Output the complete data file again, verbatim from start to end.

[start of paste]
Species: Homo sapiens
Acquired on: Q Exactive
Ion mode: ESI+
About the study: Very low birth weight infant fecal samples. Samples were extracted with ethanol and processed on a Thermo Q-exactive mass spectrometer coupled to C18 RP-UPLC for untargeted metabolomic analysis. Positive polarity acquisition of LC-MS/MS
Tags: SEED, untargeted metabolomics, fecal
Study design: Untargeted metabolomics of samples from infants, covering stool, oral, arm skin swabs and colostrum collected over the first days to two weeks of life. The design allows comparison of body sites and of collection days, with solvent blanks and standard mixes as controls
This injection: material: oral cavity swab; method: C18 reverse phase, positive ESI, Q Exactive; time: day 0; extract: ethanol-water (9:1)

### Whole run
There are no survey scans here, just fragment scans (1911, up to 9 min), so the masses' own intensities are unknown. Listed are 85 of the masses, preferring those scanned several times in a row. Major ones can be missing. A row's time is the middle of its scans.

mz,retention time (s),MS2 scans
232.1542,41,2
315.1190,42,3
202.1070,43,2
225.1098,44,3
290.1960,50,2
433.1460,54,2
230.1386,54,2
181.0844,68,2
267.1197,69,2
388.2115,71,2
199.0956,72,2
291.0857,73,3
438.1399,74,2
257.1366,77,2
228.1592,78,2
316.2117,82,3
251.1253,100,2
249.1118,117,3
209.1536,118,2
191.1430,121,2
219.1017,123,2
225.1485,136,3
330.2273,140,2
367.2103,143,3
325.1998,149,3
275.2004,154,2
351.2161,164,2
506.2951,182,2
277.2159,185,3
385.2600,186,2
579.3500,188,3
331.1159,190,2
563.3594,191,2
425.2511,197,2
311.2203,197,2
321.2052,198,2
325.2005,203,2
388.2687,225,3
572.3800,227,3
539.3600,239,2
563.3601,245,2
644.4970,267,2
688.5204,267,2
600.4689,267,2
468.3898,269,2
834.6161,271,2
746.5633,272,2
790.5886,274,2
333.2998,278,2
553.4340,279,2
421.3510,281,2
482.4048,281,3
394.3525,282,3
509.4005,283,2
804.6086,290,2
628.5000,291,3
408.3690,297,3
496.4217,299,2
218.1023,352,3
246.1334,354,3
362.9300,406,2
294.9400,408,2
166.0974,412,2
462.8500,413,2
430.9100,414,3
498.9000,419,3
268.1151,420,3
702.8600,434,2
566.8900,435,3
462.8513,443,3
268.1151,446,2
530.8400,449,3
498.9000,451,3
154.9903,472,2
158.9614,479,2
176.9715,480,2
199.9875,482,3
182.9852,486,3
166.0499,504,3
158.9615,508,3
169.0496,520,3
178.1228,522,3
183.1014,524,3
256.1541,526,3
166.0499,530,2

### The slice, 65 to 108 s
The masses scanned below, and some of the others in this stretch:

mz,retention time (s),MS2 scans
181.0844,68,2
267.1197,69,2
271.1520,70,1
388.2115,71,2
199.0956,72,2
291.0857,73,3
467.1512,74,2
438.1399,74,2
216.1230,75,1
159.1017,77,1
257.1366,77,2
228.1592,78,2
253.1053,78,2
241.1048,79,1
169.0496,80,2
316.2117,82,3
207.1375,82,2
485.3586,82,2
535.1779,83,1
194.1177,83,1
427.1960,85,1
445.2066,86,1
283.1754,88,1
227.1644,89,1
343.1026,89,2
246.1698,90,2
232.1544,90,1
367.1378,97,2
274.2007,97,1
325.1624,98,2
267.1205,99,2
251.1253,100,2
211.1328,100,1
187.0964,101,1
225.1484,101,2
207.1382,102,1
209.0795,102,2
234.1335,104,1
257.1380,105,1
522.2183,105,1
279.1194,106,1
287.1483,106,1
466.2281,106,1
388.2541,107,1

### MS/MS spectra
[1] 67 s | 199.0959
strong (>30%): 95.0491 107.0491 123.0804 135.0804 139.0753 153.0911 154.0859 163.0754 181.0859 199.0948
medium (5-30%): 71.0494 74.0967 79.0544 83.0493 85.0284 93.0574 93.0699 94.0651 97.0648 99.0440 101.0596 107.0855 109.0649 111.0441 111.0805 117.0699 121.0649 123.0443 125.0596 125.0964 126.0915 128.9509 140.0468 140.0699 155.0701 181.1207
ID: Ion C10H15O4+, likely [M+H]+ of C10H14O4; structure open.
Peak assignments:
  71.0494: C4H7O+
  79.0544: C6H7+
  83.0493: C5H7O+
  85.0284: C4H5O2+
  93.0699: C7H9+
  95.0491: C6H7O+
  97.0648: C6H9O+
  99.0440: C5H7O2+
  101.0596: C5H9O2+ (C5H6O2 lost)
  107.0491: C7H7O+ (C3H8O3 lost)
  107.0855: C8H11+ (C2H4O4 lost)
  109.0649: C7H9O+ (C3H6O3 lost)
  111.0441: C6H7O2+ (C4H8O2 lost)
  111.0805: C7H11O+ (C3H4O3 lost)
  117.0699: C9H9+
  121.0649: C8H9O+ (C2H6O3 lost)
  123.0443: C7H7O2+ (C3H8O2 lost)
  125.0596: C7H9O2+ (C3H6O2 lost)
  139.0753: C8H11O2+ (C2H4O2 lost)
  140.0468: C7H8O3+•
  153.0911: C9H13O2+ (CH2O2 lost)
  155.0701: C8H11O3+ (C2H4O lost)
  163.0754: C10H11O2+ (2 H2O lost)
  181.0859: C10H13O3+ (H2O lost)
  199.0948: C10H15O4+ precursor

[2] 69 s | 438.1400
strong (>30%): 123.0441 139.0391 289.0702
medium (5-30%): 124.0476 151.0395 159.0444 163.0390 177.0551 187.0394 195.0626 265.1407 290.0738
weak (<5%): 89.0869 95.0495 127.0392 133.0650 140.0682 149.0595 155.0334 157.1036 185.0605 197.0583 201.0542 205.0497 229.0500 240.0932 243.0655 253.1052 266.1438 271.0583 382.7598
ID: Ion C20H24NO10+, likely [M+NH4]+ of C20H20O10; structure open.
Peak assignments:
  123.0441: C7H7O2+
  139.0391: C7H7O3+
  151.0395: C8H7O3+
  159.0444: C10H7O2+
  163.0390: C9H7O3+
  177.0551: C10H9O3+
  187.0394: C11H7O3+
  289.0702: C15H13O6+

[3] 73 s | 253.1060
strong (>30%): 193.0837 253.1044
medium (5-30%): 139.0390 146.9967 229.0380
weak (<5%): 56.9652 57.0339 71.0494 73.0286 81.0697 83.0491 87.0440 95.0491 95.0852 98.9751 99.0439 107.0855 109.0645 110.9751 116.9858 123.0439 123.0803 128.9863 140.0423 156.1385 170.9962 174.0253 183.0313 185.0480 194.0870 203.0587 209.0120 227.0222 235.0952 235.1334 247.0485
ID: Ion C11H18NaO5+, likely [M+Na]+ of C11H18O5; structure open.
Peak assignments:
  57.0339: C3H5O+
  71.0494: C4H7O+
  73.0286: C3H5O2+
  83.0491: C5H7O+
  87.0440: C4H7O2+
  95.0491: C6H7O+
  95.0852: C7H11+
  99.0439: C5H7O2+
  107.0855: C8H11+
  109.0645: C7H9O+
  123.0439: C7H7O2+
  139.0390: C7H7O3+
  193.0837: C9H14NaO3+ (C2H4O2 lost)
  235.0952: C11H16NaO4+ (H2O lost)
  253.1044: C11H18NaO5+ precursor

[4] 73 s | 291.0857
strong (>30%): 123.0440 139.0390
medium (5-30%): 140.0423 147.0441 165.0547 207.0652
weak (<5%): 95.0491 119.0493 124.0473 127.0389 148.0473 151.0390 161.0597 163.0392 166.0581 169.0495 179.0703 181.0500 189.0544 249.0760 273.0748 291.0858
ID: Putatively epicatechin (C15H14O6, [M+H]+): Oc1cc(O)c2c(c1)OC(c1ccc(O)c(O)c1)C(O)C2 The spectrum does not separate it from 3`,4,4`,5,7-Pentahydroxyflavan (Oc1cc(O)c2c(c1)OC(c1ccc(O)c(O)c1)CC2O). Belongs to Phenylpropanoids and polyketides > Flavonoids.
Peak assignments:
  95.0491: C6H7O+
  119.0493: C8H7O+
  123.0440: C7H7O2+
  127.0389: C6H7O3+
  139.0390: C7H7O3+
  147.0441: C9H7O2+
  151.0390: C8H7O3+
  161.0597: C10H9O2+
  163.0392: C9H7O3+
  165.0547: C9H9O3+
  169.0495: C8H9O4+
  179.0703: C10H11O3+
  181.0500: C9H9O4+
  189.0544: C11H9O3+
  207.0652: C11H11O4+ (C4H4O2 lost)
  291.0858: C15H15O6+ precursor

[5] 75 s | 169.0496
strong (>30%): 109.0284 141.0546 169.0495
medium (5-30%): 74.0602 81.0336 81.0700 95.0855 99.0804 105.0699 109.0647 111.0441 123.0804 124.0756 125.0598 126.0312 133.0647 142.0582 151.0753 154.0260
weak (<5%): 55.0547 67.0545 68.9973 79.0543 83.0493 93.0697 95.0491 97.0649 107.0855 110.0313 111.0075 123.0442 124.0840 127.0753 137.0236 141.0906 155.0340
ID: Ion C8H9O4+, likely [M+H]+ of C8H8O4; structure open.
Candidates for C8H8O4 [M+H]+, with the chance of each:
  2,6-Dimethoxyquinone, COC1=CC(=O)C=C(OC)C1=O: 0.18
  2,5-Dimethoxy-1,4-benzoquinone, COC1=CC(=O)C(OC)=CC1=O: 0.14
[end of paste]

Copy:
Species: Homo sapiens
Acquired on: Q Exactive
Ion mode: ESI+
About the study: Very low birth weight infant fecal samples. Samples were extracted with ethanol and processed on a Thermo Q-exactive mass spectrometer coupled to C18 RP-UPLC for untargeted metabolomic analysis. Positive polarity acquisition of LC-MS/MS
Tags: SEED, untargeted metabolomics, fecal
Study design: Untargeted metabolomics of samples from infants, covering stool, oral, arm skin swabs and colostrum collected over the first days to two weeks of life. The design allows comparison of body sites and of collection days, with solvent blanks and standard mixes as controls
This injection: material: oral cavity swab; method: C18 reverse phase, positive ESI, Q Exactive; time: day 0; extract: ethanol-water (9:1)

### Whole run
There are no survey scans here, just fragment scans (1911, up to 9 min), so the masses' own intensities are unknown. Listed are 85 of the masses, preferring those scanned several times in a row. Major ones can be missing. A row's time is the middle of its scans.

mz,retention time (s),MS2 scans
232.1542,41,2
315.1190,42,3
202.1070,43,2
225.1098,44,3
290.1960,50,2
433.1460,54,2
230.1386,54,2
181.0844,68,2
267.1197,69,2
388.2115,71,2
199.0956,72,2
291.0857,73,3
438.1399,74,2
257.1366,77,2
228.1592,78,2
316.2117,82,3
251.1253,100,2
249.1118,117,3
209.1536,118,2
191.1430,121,2
219.1017,123,2
225.1485,136,3
330.2273,140,2
367.2103,143,3
325.1998,149,3
275.2004,154,2
351.2161,164,2
506.2951,182,2
277.2159,185,3
385.2600,186,2
579.3500,188,3
331.1159,190,2
563.3594,191,2
425.2511,197,2
311.2203,197,2
321.2052,198,2
325.2005,203,2
388.2687,225,3
572.3800,227,3
539.3600,239,2
563.3601,245,2
644.4970,267,2
688.5204,267,2
600.4689,267,2
468.3898,269,2
834.6161,271,2
746.5633,272,2
790.5886,274,2
333.2998,278,2
553.4340,279,2
421.3510,281,2
482.4048,281,3
394.3525,282,3
509.4005,283,2
804.6086,290,2
628.5000,291,3
408.3690,297,3
496.4217,299,2
218.1023,352,3
246.1334,354,3
362.9300,406,2
294.9400,408,2
166.0974,412,2
462.8500,413,2
430.9100,414,3
498.9000,419,3
268.1151,420,3
702.8600,434,2
566.8900,435,3
462.8513,443,3
268.1151,446,2
530.8400,449,3
498.9000,451,3
154.9903,472,2
158.9614,479,2
176.9715,480,2
199.9875,482,3
182.9852,486,3
166.0499,504,3
158.9615,508,3
169.0496,520,3
178.1228,522,3
183.1014,524,3
256.1541,526,3
166.0499,530,2

### The slice, 65 to 108 s
The masses scanned below, and some of the others in this stretch:

mz,retention time (s),MS2 scans
181.0844,68,2
267.1197,69,2
271.1520,70,1
388.2115,71,2
199.0956,72,2
291.0857,73,3
467.1512,74,2
438.1399,74,2
216.1230,75,1
159.1017,77,1
257.1366,77,2
228.1592,78,2
253.1053,78,2
241.1048,79,1
169.0496,80,2
316.2117,82,3
207.1375,82,2
485.3586,82,2
535.1779,83,1
194.1177,83,1
427.1960,85,1
445.2066,86,1
283.1754,88,1
227.1644,89,1
343.1026,89,2
246.1698,90,2
232.1544,90,1
367.1378,97,2
274.2007,97,1
325.1624,98,2
267.1205,99,2
251.1253,100,2
211.1328,100,1
187.0964,101,1
225.1484,101,2
207.1382,102,1
209.0795,102,2
234.1335,104,1
257.1380,105,1
522.2183,105,1
279.1194,106,1
287.1483,106,1
466.2281,106,1
388.2541,107,1

### MS/MS spectra
[1] 67 s | 199.0959
strong (>30%): 95.0491 107.0491 123.0804 135.0804 139.0753 153.0911 154.0859 163.0754 181.0859 199.0948
medium (5-30%): 71.0494 74.0967 79.0544 83.0493 85.0284 93.0574 93.0699 94.0651 97.0648 99.0440 101.0596 107.0855 109.0649 111.0441 111.0805 117.0699 121.0649 123.0443 125.0596 125.0964 126.0915 128.9509 140.0468 140.0699 155.0701 181.1207
ID: Ion C10H15O4+, likely [M+H]+ of C10H14O4; structure open.
Peak assignments:
  71.0494: C4H7O+
  79.0544: C6H7+
  83.0493: C5H7O+
  85.0284: C4H5O2+
  93.0699: C7H9+
  95.0491: C6H7O+
  97.0648: C6H9O+
  99.0440: C5H7O2+
  101.0596: C5H9O2+ (C5H6O2 lost)
  107.0491: C7H7O+ (C3H8O3 lost)
  107.0855: C8H11+ (C2H4O4 lost)
  109.0649: C7H9O+ (C3H6O3 lost)
  111.0441: C6H7O2+ (C4H8O2 lost)
  111.0805: C7H11O+ (C3H4O3 lost)
  117.0699: C9H9+
  121.0649: C8H9O+ (C2H6O3 lost)
  123.0443: C7H7O2+ (C3H8O2 lost)
  125.0596: C7H9O2+ (C3H6O2 lost)
  139.0753: C8H11O2+ (C2H4O2 lost)
  140.0468: C7H8O3+•
  153.0911: C9H13O2+ (CH2O2 lost)
  155.0701: C8H11O3+ (C2H4O lost)
  163.0754: C10H11O2+ (2 H2O lost)
  181.0859: C10H13O3+ (H2O lost)
  199.0948: C10H15O4+ precursor

[2] 69 s | 438.1400
strong (>30%): 123.0441 139.0391 289.0702
medium (5-30%): 124.0476 151.0395 159.0444 163.0390 177.0551 187.0394 195.0626 265.1407 290.0738
weak (<5%): 89.0869 95.0495 127.0392 133.0650 140.0682 149.0595 155.0334 157.1036 185.0605 197.0583 201.0542 205.0497 229.0500 240.0932 243.0655 253.1052 266.1438 271.0583 382.7598
ID: Ion C20H24NO10+, likely [M+NH4]+ of C20H20O10; structure open.
Peak assignments:
  123.0441: C7H7O2+
  139.0391: C7H7O3+
  151.0395: C8H7O3+
  159.0444: C10H7O2+
  163.0390: C9H7O3+
  177.0551: C10H9O3+
  187.0394: C11H7O3+
  289.0702: C15H13O6+

[3] 73 s | 253.1060
strong (>30%): 193.0837 253.1044
medium (5-30%): 139.0390 146.9967 229.0380
weak (<5%): 56.9652 57.0339 71.0494 73.0286 81.0697 83.0491 87.0440 95.0491 95.0852 98.9751 99.0439 107.0855 109.0645 110.9751 116.9858 123.0439 123.0803 128.9863 140.0423 156.1385 170.9962 174.0253 183.0313 185.0480 194.0870 203.0587 209.0120 227.0222 235.0952 235.1334 247.0485
ID: Ion C11H18NaO5+, likely [M+Na]+ of C11H18O5; structure open.
Peak assignments:
  57.0339: C3H5O+
  71.0494: C4H7O+
  73.0286: C3H5O2+
  83.0491: C5H7O+
  87.0440: C4H7O2+
  95.0491: C6H7O+
  95.0852: C7H11+
  99.0439: C5H7O2+
  107.0855: C8H11+
  109.0645: C7H9O+
  123.0439: C7H7O2+
  139.0390: C7H7O3+
  193.0837: C9H14NaO3+ (C2H4O2 lost)
  235.0952: C11H16NaO4+ (H2O lost)
  253.1044: C11H18NaO5+ precursor

[4] 73 s | 291.0857
strong (>30%): 123.0440 139.0390
medium (5-30%): 140.0423 147.0441 165.0547 207.0652
weak (<5%): 95.0491 119.0493 124.0473 127.0389 148.0473 151.0390 161.0597 163.0392 166.0581 169.0495 179.0703 181.0500 189.0544 249.0760 273.0748 291.0858
ID: Putatively epicatechin (C15H14O6, [M+H]+): Oc1cc(O)c2c(c1)OC(c1ccc(O)c(O)c1)C(O)C2 The spectrum does not separate it from 3`,4,4`,5,7-Pentahydroxyflavan (Oc1cc(O)c2c(c1)OC(c1ccc(O)c(O)c1)CC2O). Belongs to Phenylpropanoids and polyketides > Flavonoids.
Peak assignments:
  95.0491: C6H7O+
  119.0493: C8H7O+
  123.0440: C7H7O2+
  127.0389: C6H7O3+
  139.0390: C7H7O3+
  147.0441: C9H7O2+
  151.0390: C8H7O3+
  161.0597: C10H9O2+
  163.0392: C9H7O3+
  165.0547: C9H9O3+
  169.0495: C8H9O4+
  179.0703: C10H11O3+
  181.0500: C9H9O4+
  189.0544: C11H9O3+
  207.0652: C11H11O4+ (C4H4O2 lost)
  291.0858: C15H15O6+ precursor

[5] 75 s | 169.0496
strong (>30%): 109.0284 141.0546 169.0495
medium (5-30%): 74.0602 81.0336 81.0700 95.0855 99.0804 105.0699 109.0647 111.0441 123.0804 124.0756 125.0598 126.0312 133.0647 142.0582 151.0753 154.0260
weak (<5%): 55.0547 67.0545 68.9973 79.0543 83.0493 93.0697 95.0491 97.0649 107.0855 110.0313 111.0075 123.0442 124.0840 127.0753 137.0236 141.0906 155.0340
ID: Ion C8H9O4+, likely [M+H]+ of C8H8O4; structure open.
Candidates for C8H8O4 [M+H]+, with the chance of each:
  2,6-Dimethoxyquinone, COC1=CC(=O)C=C(OC)C1=O: 0.18
  2,5-Dimethoxy-1,4-benzoquinone, COC1=CC(=O)C(OC)=CC1=O: 0.14